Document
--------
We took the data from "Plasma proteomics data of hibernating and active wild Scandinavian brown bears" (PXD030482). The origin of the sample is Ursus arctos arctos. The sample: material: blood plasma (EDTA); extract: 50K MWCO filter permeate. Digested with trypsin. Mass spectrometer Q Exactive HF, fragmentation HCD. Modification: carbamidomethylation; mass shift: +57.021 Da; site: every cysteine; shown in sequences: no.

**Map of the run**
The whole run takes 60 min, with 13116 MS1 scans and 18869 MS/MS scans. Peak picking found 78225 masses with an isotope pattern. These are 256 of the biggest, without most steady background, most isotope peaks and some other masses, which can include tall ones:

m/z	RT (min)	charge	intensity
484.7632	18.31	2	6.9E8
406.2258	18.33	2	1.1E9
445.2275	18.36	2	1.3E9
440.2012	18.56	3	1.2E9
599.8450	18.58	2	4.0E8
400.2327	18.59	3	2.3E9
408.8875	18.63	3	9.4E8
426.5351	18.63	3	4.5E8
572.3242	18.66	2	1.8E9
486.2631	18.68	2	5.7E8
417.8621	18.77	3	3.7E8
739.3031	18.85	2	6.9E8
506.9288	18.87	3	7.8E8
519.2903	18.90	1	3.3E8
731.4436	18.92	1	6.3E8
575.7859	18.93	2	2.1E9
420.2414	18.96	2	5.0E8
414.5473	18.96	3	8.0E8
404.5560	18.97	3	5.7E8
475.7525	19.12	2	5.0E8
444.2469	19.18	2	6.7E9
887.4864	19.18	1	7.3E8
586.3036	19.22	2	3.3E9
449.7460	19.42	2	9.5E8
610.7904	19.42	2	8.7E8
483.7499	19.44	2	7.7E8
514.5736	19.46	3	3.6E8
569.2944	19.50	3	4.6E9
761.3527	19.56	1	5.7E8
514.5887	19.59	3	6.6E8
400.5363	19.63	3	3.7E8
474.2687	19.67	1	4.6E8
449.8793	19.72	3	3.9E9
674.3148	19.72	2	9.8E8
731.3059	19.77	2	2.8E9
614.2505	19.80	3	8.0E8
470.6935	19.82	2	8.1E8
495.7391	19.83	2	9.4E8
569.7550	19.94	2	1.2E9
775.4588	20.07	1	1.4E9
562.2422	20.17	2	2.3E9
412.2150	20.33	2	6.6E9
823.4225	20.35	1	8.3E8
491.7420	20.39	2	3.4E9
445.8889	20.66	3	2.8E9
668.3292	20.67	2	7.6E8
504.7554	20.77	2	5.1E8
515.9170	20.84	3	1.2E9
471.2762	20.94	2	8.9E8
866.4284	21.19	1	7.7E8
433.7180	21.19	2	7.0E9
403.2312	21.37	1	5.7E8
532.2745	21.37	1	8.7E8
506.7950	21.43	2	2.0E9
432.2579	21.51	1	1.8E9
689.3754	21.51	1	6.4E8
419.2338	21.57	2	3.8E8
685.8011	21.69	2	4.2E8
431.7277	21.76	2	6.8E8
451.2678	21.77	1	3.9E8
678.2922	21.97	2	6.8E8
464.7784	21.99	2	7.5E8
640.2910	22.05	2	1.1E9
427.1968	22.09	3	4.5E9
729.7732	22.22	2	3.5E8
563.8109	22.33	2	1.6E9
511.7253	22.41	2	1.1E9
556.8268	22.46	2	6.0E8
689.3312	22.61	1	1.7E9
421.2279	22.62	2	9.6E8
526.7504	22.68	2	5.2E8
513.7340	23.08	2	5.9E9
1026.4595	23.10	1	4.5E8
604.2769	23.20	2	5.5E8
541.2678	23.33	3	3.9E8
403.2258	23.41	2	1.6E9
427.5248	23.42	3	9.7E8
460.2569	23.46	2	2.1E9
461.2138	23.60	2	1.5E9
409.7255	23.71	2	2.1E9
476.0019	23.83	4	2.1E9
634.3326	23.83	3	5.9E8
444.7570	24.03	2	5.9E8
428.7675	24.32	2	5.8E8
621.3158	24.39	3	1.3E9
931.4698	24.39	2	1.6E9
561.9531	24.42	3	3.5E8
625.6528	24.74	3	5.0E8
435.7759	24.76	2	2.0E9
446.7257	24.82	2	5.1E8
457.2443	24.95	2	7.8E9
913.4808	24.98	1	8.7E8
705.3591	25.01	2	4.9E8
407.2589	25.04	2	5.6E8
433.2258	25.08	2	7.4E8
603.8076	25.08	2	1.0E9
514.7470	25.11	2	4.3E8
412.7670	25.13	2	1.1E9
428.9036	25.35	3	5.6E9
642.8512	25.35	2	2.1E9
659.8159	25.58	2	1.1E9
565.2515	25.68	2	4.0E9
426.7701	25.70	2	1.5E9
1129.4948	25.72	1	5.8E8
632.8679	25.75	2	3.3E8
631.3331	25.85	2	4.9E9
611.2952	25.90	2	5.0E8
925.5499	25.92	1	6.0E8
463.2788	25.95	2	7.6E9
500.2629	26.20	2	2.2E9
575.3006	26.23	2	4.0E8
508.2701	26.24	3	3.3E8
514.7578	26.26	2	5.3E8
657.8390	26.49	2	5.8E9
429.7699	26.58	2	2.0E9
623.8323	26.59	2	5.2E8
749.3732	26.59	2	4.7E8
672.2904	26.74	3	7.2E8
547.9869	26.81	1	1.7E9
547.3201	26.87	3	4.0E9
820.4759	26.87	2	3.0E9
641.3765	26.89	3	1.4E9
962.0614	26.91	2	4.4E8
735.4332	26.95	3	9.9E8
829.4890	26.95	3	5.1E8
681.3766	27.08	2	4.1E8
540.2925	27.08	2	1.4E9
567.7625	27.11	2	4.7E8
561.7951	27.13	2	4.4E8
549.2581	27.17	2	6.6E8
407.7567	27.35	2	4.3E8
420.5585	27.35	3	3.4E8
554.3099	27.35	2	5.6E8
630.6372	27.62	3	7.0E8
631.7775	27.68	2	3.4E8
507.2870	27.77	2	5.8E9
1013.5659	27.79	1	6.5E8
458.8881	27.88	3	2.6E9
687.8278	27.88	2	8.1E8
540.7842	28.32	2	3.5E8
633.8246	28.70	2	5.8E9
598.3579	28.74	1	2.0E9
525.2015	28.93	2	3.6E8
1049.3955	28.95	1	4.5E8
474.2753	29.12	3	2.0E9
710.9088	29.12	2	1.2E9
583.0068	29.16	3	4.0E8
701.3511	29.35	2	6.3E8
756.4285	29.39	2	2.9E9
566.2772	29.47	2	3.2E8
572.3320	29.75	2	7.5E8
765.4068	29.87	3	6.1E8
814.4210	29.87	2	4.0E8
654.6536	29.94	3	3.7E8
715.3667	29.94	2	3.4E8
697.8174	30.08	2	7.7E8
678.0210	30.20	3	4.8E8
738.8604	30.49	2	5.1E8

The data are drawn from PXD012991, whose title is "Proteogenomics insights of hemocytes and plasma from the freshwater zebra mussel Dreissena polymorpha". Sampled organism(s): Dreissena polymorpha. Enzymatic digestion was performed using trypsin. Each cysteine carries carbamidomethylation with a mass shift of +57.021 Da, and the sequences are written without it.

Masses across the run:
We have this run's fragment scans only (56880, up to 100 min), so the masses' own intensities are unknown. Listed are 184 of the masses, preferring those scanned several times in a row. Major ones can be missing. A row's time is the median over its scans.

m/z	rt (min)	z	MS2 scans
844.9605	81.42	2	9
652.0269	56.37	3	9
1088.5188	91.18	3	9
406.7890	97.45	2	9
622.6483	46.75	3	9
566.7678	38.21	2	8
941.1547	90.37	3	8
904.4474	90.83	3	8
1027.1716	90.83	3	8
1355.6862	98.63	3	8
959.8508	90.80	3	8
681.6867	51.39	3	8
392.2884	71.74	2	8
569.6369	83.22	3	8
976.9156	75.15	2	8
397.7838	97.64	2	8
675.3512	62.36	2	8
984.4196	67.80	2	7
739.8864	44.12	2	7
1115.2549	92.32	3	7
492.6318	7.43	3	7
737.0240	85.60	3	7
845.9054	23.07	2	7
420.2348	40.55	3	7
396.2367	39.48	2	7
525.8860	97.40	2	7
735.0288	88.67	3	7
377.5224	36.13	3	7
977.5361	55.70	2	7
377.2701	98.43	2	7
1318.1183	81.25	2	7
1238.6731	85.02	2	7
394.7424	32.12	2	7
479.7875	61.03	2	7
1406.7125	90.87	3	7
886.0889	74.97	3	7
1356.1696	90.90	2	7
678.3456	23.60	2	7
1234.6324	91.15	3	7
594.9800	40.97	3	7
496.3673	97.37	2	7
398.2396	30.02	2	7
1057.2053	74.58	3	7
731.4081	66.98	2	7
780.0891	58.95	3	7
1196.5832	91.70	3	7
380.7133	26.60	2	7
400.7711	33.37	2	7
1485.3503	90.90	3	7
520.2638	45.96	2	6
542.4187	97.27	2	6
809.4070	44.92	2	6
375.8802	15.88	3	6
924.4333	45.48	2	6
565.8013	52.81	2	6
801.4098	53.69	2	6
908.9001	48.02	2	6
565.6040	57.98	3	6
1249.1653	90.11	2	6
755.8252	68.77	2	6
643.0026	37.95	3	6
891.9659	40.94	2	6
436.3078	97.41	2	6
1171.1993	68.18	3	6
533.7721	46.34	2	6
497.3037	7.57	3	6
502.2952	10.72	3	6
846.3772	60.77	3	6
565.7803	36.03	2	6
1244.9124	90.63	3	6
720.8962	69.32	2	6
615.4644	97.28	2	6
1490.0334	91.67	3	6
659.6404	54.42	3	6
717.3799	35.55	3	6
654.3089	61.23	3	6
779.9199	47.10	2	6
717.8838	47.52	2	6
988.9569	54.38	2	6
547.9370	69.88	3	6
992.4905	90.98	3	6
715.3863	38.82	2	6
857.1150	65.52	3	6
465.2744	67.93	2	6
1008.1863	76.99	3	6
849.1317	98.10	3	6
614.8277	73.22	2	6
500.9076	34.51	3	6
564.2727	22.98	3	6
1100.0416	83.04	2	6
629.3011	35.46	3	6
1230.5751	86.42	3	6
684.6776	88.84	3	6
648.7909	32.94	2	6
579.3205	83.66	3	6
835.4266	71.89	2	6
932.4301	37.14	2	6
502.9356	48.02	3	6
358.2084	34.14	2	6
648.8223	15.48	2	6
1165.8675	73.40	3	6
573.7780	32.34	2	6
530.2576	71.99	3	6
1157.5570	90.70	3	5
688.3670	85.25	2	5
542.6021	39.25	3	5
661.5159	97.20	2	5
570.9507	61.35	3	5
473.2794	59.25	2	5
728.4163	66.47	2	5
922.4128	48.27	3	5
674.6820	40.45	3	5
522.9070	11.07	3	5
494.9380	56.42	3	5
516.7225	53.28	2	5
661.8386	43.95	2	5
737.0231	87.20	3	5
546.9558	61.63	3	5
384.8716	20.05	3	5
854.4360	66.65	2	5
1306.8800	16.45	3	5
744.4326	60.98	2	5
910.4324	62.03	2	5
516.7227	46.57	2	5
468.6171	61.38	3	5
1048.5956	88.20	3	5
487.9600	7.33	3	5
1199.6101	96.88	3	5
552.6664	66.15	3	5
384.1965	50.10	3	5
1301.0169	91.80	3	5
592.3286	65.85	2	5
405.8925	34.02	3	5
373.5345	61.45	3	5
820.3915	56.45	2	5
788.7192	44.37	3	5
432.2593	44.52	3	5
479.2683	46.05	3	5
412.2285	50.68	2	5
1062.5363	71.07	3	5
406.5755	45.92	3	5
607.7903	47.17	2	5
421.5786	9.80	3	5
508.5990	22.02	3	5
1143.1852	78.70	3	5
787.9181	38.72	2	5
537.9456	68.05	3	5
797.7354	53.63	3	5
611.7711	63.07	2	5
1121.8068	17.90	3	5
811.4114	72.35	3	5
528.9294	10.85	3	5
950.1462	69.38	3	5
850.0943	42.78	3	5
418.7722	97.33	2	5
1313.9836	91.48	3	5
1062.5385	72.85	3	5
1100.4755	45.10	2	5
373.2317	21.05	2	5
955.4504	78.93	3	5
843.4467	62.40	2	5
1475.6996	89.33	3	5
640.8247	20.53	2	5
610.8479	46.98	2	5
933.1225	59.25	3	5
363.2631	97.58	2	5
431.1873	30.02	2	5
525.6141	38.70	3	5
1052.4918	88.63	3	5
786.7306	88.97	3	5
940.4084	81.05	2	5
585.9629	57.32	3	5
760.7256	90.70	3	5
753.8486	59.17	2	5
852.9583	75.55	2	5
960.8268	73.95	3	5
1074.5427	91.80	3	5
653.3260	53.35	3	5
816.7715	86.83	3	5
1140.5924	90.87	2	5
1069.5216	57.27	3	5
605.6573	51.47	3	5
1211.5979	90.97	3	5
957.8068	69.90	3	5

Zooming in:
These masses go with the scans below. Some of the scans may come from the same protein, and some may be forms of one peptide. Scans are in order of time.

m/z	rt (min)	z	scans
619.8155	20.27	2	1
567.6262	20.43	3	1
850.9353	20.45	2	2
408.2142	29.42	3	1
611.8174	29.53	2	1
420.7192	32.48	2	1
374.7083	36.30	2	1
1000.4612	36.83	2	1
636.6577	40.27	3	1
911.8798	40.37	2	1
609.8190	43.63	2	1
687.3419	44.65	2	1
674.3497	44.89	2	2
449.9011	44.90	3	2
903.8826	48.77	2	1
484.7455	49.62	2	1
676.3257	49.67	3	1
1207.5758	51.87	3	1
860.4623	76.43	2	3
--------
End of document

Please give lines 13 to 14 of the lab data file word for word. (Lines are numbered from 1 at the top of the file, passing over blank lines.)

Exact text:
572.3242	18.66	2	1.8E9
486.2631	18.68	2	5.7E8